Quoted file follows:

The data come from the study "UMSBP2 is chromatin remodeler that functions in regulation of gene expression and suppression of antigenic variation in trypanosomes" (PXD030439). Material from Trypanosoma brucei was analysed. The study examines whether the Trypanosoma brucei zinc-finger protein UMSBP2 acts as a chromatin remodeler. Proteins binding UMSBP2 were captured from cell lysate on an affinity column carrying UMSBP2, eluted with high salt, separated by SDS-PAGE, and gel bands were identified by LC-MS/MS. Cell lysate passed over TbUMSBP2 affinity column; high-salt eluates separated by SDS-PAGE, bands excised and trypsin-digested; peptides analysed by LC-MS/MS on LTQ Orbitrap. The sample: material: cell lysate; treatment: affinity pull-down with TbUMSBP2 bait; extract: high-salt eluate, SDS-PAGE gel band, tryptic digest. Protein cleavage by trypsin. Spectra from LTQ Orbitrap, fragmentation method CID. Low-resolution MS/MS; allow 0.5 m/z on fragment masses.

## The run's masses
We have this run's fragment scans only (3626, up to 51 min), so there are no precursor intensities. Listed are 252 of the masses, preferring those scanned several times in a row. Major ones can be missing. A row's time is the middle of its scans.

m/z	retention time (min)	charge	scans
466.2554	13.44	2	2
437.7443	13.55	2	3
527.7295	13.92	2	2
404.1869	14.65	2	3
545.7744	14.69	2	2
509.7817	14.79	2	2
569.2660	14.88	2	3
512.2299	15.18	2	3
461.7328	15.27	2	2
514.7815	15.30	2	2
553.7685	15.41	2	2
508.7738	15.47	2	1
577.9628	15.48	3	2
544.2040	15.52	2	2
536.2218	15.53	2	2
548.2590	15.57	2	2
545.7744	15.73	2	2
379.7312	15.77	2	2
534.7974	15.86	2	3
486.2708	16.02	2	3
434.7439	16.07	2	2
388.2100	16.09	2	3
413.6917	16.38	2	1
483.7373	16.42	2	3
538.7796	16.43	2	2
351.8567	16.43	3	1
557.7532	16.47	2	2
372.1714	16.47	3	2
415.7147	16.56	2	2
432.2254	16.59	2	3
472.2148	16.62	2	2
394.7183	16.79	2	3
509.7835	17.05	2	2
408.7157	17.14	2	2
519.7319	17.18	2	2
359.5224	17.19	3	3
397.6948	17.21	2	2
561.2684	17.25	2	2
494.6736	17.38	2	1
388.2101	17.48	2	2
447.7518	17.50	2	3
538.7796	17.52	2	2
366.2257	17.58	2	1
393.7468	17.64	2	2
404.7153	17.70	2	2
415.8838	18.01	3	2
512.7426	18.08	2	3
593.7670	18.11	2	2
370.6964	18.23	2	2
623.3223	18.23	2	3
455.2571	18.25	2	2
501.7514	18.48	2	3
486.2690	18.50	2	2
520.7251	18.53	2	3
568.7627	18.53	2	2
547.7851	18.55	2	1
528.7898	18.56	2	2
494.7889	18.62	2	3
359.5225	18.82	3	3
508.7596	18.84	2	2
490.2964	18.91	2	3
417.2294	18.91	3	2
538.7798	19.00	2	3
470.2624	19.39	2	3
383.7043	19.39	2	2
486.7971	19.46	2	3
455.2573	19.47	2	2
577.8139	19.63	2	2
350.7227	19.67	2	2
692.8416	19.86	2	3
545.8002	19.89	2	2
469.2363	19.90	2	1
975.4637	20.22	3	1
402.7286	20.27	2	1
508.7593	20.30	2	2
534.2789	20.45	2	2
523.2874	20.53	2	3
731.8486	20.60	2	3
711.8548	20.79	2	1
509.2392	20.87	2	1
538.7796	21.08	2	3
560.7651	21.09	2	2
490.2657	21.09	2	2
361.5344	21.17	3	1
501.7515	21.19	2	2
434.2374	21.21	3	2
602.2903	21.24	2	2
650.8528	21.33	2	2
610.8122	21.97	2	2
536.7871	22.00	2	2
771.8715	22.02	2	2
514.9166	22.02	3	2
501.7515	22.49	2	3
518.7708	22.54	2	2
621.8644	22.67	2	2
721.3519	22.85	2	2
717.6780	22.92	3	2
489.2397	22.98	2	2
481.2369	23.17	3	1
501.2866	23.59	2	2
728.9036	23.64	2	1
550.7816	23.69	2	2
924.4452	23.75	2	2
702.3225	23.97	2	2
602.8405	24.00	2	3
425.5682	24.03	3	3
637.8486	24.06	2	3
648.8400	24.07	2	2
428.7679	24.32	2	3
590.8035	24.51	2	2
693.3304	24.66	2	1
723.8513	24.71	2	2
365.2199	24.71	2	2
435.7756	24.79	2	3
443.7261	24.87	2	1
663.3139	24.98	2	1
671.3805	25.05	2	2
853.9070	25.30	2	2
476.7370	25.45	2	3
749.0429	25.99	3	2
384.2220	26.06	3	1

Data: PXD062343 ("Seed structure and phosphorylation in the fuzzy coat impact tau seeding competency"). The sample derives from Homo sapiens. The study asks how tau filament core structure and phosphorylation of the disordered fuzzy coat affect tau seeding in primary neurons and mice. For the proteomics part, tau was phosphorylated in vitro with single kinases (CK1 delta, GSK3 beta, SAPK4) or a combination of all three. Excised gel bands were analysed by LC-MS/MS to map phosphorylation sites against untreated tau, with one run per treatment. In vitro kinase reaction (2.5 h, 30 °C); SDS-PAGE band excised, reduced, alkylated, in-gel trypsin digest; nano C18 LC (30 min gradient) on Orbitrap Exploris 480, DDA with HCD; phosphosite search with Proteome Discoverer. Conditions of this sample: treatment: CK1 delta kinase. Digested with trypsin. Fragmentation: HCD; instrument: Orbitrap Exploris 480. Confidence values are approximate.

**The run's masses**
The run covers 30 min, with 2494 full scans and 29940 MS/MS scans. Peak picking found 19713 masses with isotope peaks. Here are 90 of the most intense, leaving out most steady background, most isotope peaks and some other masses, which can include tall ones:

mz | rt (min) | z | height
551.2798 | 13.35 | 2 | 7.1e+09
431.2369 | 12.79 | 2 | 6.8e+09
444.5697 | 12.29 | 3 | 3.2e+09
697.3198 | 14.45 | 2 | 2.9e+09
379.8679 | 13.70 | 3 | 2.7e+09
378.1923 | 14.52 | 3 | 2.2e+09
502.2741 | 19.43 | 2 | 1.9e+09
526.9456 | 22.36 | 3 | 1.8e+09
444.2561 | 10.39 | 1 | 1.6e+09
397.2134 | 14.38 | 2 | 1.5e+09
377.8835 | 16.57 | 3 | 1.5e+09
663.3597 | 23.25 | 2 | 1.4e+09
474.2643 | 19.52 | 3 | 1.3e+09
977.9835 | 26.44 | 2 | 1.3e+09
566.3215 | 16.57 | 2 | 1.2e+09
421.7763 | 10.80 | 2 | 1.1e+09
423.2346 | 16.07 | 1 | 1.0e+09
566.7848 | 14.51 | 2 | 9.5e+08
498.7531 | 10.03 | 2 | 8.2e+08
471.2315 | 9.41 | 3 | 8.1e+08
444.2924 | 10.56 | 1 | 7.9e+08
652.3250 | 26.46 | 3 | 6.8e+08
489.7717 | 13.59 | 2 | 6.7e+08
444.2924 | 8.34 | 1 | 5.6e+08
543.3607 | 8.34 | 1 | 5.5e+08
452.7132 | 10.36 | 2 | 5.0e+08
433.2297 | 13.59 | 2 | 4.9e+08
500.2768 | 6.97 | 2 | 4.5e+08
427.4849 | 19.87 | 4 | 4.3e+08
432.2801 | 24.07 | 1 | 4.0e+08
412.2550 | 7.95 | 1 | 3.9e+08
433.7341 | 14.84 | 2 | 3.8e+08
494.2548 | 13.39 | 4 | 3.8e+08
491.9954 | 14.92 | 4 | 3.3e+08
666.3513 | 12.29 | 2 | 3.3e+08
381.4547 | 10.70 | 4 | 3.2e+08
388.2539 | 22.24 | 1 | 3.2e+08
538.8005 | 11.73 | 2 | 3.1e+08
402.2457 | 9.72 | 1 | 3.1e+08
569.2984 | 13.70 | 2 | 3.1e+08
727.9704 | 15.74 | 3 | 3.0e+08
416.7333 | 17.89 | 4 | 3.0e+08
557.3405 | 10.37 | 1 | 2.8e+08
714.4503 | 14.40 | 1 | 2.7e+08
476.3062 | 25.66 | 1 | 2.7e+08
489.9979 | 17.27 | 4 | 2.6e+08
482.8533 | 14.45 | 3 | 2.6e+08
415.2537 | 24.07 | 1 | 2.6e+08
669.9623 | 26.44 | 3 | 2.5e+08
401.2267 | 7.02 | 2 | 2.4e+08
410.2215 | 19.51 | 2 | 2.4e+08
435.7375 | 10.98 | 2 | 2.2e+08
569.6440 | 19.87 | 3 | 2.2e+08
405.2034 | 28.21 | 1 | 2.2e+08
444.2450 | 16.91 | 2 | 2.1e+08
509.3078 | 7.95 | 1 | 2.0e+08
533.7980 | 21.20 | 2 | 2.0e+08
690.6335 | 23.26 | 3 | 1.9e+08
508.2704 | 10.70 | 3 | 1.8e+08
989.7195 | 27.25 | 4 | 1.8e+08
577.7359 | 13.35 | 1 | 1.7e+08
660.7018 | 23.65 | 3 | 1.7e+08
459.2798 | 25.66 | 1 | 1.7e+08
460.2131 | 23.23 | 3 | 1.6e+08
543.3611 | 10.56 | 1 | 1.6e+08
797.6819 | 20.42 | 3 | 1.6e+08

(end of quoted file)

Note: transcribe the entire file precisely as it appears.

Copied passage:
The data come from the study "UMSBP2 is chromatin remodeler that functions in regulation of gene expression and suppression of antigenic variation in trypanosomes" (PXD030439). Material from Trypanosoma brucei was analysed. The study examines whether the Trypanosoma brucei zinc-finger protein UMSBP2 acts as a chromatin remodeler. Proteins binding UMSBP2 were captured from cell lysate on an affinity column carrying UMSBP2, eluted with high salt, separated by SDS-PAGE, and gel bands were identified by LC-MS/MS. Cell lysate passed over TbUMSBP2 affinity column; high-salt eluates separated by SDS-PAGE, bands excised and trypsin-digested; peptides analysed by LC-MS/MS on LTQ Orbitrap. The sample: material: cell lysate; treatment: affinity pull-down with TbUMSBP2 bait; extract: high-salt eluate, SDS-PAGE gel band, tryptic digest. Protein cleavage by trypsin. Spectra from LTQ Orbitrap, fragmentation method CID. Low-resolution MS/MS; allow 0.5 m/z on fragment masses.

## The run's masses
We have this run's fragment scans only (3626, up to 51 min), so there are no precursor intensities. Listed are 252 of the masses, preferring those scanned several times in a row. Major ones can be missing. A row's time is the middle of its scans.

m/z	retention time (min)	charge	scans
466.2554	13.44	2	2
437.7443	13.55	2	3
527.7295	13.92	2	2
404.1869	14.65	2	3
545.7744	14.69	2	2
509.7817	14.79	2	2
569.2660	14.88	2	3
512.2299	15.18	2	3
461.7328	15.27	2	2
514.7815	15.30	2	2
553.7685	15.41	2	2
508.7738	15.47	2	1
577.9628	15.48	3	2
544.2040	15.52	2	2
536.2218	15.53	2	2
548.2590	15.57	2	2
545.7744	15.73	2	2
379.7312	15.77	2	2
534.7974	15.86	2	3
486.2708	16.02	2	3
434.7439	16.07	2	2
388.2100	16.09	2	3
413.6917	16.38	2	1
483.7373	16.42	2	3
538.7796	16.43	2	2
351.8567	16.43	3	1
557.7532	16.47	2	2
372.1714	16.47	3	2
415.7147	16.56	2	2
432.2254	16.59	2	3
472.2148	16.62	2	2
394.7183	16.79	2	3
509.7835	17.05	2	2
408.7157	17.14	2	2
519.7319	17.18	2	2
359.5224	17.19	3	3
397.6948	17.21	2	2
561.2684	17.25	2	2
494.6736	17.38	2	1
388.2101	17.48	2	2
447.7518	17.50	2	3
538.7796	17.52	2	2
366.2257	17.58	2	1
393.7468	17.64	2	2
404.7153	17.70	2	2
415.8838	18.01	3	2
512.7426	18.08	2	3
593.7670	18.11	2	2
370.6964	18.23	2	2
623.3223	18.23	2	3
455.2571	18.25	2	2
501.7514	18.48	2	3
486.2690	18.50	2	2
520.7251	18.53	2	3
568.7627	18.53	2	2
547.7851	18.55	2	1
528.7898	18.56	2	2
494.7889	18.62	2	3
359.5225	18.82	3	3
508.7596	18.84	2	2
490.2964	18.91	2	3
417.2294	18.91	3	2
538.7798	19.00	2	3
470.2624	19.39	2	3
383.7043	19.39	2	2
486.7971	19.46	2	3
455.2573	19.47	2	2
577.8139	19.63	2	2
350.7227	19.67	2	2
692.8416	19.86	2	3
545.8002	19.89	2	2
469.2363	19.90	2	1
975.4637	20.22	3	1
402.7286	20.27	2	1
508.7593	20.30	2	2
534.2789	20.45	2	2
523.2874	20.53	2	3
731.8486	20.60	2	3
711.8548	20.79	2	1
509.2392	20.87	2	1
538.7796	21.08	2	3
560.7651	21.09	2	2
490.2657	21.09	2	2
361.5344	21.17	3	1
501.7515	21.19	2	2
434.2374	21.21	3	2
602.2903	21.24	2	2
650.8528	21.33	2	2
610.8122	21.97	2	2
536.7871	22.00	2	2
771.8715	22.02	2	2
514.9166	22.02	3	2
501.7515	22.49	2	3
518.7708	22.54	2	2
621.8644	22.67	2	2
721.3519	22.85	2	2
717.6780	22.92	3	2
489.2397	22.98	2	2
481.2369	23.17	3	1
501.2866	23.59	2	2
728.9036	23.64	2	1
550.7816	23.69	2	2
924.4452	23.75	2	2
702.3225	23.97	2	2
602.8405	24.00	2	3
425.5682	24.03	3	3
637.8486	24.06	2	3
648.8400	24.07	2	2
428.7679	24.32	2	3
590.8035	24.51	2	2
693.3304	24.66	2	1
723.8513	24.71	2	2
365.2199	24.71	2	2
435.7756	24.79	2	3
443.7261	24.87	2	1
663.3139	24.98	2	1
671.3805	25.05	2	2
853.9070	25.30	2	2
476.7370	25.45	2	3
749.0429	25.99	3	2
384.2220	26.06	3	1

Data: PXD062343 ("Seed structure and phosphorylation in the fuzzy coat impact tau seeding competency"). The sample derives from Homo sapiens. The study asks how tau filament core structure and phosphorylation of the disordered fuzzy coat affect tau seeding in primary neurons and mice. For the proteomics part, tau was phosphorylated in vitro with single kinases (CK1 delta, GSK3 beta, SAPK4) or a combination of all three. Excised gel bands were analysed by LC-MS/MS to map phosphorylation sites against untreated tau, with one run per treatment. In vitro kinase reaction (2.5 h, 30 °C); SDS-PAGE band excised, reduced, alkylated, in-gel trypsin digest; nano C18 LC (30 min gradient) on Orbitrap Exploris 480, DDA with HCD; phosphosite search with Proteome Discoverer. Conditions of this sample: treatment: CK1 delta kinase. Digested with trypsin. Fragmentation: HCD; instrument: Orbitrap Exploris 480. Confidence values are approximate.

**The run's masses**
The run covers 30 min, with 2494 full scans and 29940 MS/MS scans. Peak picking found 19713 masses with isotope peaks. Here are 90 of the most intense, leaving out most steady background, most isotope peaks and some other masses, which can include tall ones:

mz | rt (min) | z | height
551.2798 | 13.35 | 2 | 7.1e+09
431.2369 | 12.79 | 2 | 6.8e+09
444.5697 | 12.29 | 3 | 3.2e+09
697.3198 | 14.45 | 2 | 2.9e+09
379.8679 | 13.70 | 3 | 2.7e+09
378.1923 | 14.52 | 3 | 2.2e+09
502.2741 | 19.43 | 2 | 1.9e+09
526.9456 | 22.36 | 3 | 1.8e+09
444.2561 | 10.39 | 1 | 1.6e+09
397.2134 | 14.38 | 2 | 1.5e+09
377.8835 | 16.57 | 3 | 1.5e+09
663.3597 | 23.25 | 2 | 1.4e+09
474.2643 | 19.52 | 3 | 1.3e+09
977.9835 | 26.44 | 2 | 1.3e+09
566.3215 | 16.57 | 2 | 1.2e+09
421.7763 | 10.80 | 2 | 1.1e+09
423.2346 | 16.07 | 1 | 1.0e+09
566.7848 | 14.51 | 2 | 9.5e+08
498.7531 | 10.03 | 2 | 8.2e+08
471.2315 | 9.41 | 3 | 8.1e+08
444.2924 | 10.56 | 1 | 7.9e+08
652.3250 | 26.46 | 3 | 6.8e+08
489.7717 | 13.59 | 2 | 6.7e+08
444.2924 | 8.34 | 1 | 5.6e+08
543.3607 | 8.34 | 1 | 5.5e+08
452.7132 | 10.36 | 2 | 5.0e+08
433.2297 | 13.59 | 2 | 4.9e+08
500.2768 | 6.97 | 2 | 4.5e+08
427.4849 | 19.87 | 4 | 4.3e+08
432.2801 | 24.07 | 1 | 4.0e+08
412.2550 | 7.95 | 1 | 3.9e+08
433.7341 | 14.84 | 2 | 3.8e+08
494.2548 | 13.39 | 4 | 3.8e+08
491.9954 | 14.92 | 4 | 3.3e+08
666.3513 | 12.29 | 2 | 3.3e+08
381.4547 | 10.70 | 4 | 3.2e+08
388.2539 | 22.24 | 1 | 3.2e+08
538.8005 | 11.73 | 2 | 3.1e+08
402.2457 | 9.72 | 1 | 3.1e+08
569.2984 | 13.70 | 2 | 3.1e+08
727.9704 | 15.74 | 3 | 3.0e+08
416.7333 | 17.89 | 4 | 3.0e+08
557.3405 | 10.37 | 1 | 2.8e+08
714.4503 | 14.40 | 1 | 2.7e+08
476.3062 | 25.66 | 1 | 2.7e+08
489.9979 | 17.27 | 4 | 2.6e+08
482.8533 | 14.45 | 3 | 2.6e+08
415.2537 | 24.07 | 1 | 2.6e+08
669.9623 | 26.44 | 3 | 2.5e+08
401.2267 | 7.02 | 2 | 2.4e+08
410.2215 | 19.51 | 2 | 2.4e+08
435.7375 | 10.98 | 2 | 2.2e+08
569.6440 | 19.87 | 3 | 2.2e+08
405.2034 | 28.21 | 1 | 2.2e+08
444.2450 | 16.91 | 2 | 2.1e+08
509.3078 | 7.95 | 1 | 2.0e+08
533.7980 | 21.20 | 2 | 2.0e+08
690.6335 | 23.26 | 3 | 1.9e+08
508.2704 | 10.70 | 3 | 1.8e+08
989.7195 | 27.25 | 4 | 1.8e+08
577.7359 | 13.35 | 1 | 1.7e+08
660.7018 | 23.65 | 3 | 1.7e+08
459.2798 | 25.66 | 1 | 1.7e+08
460.2131 | 23.23 | 3 | 1.6e+08
543.3611 | 10.56 | 1 | 1.6e+08
797.6819 | 20.42 | 3 | 1.6e+08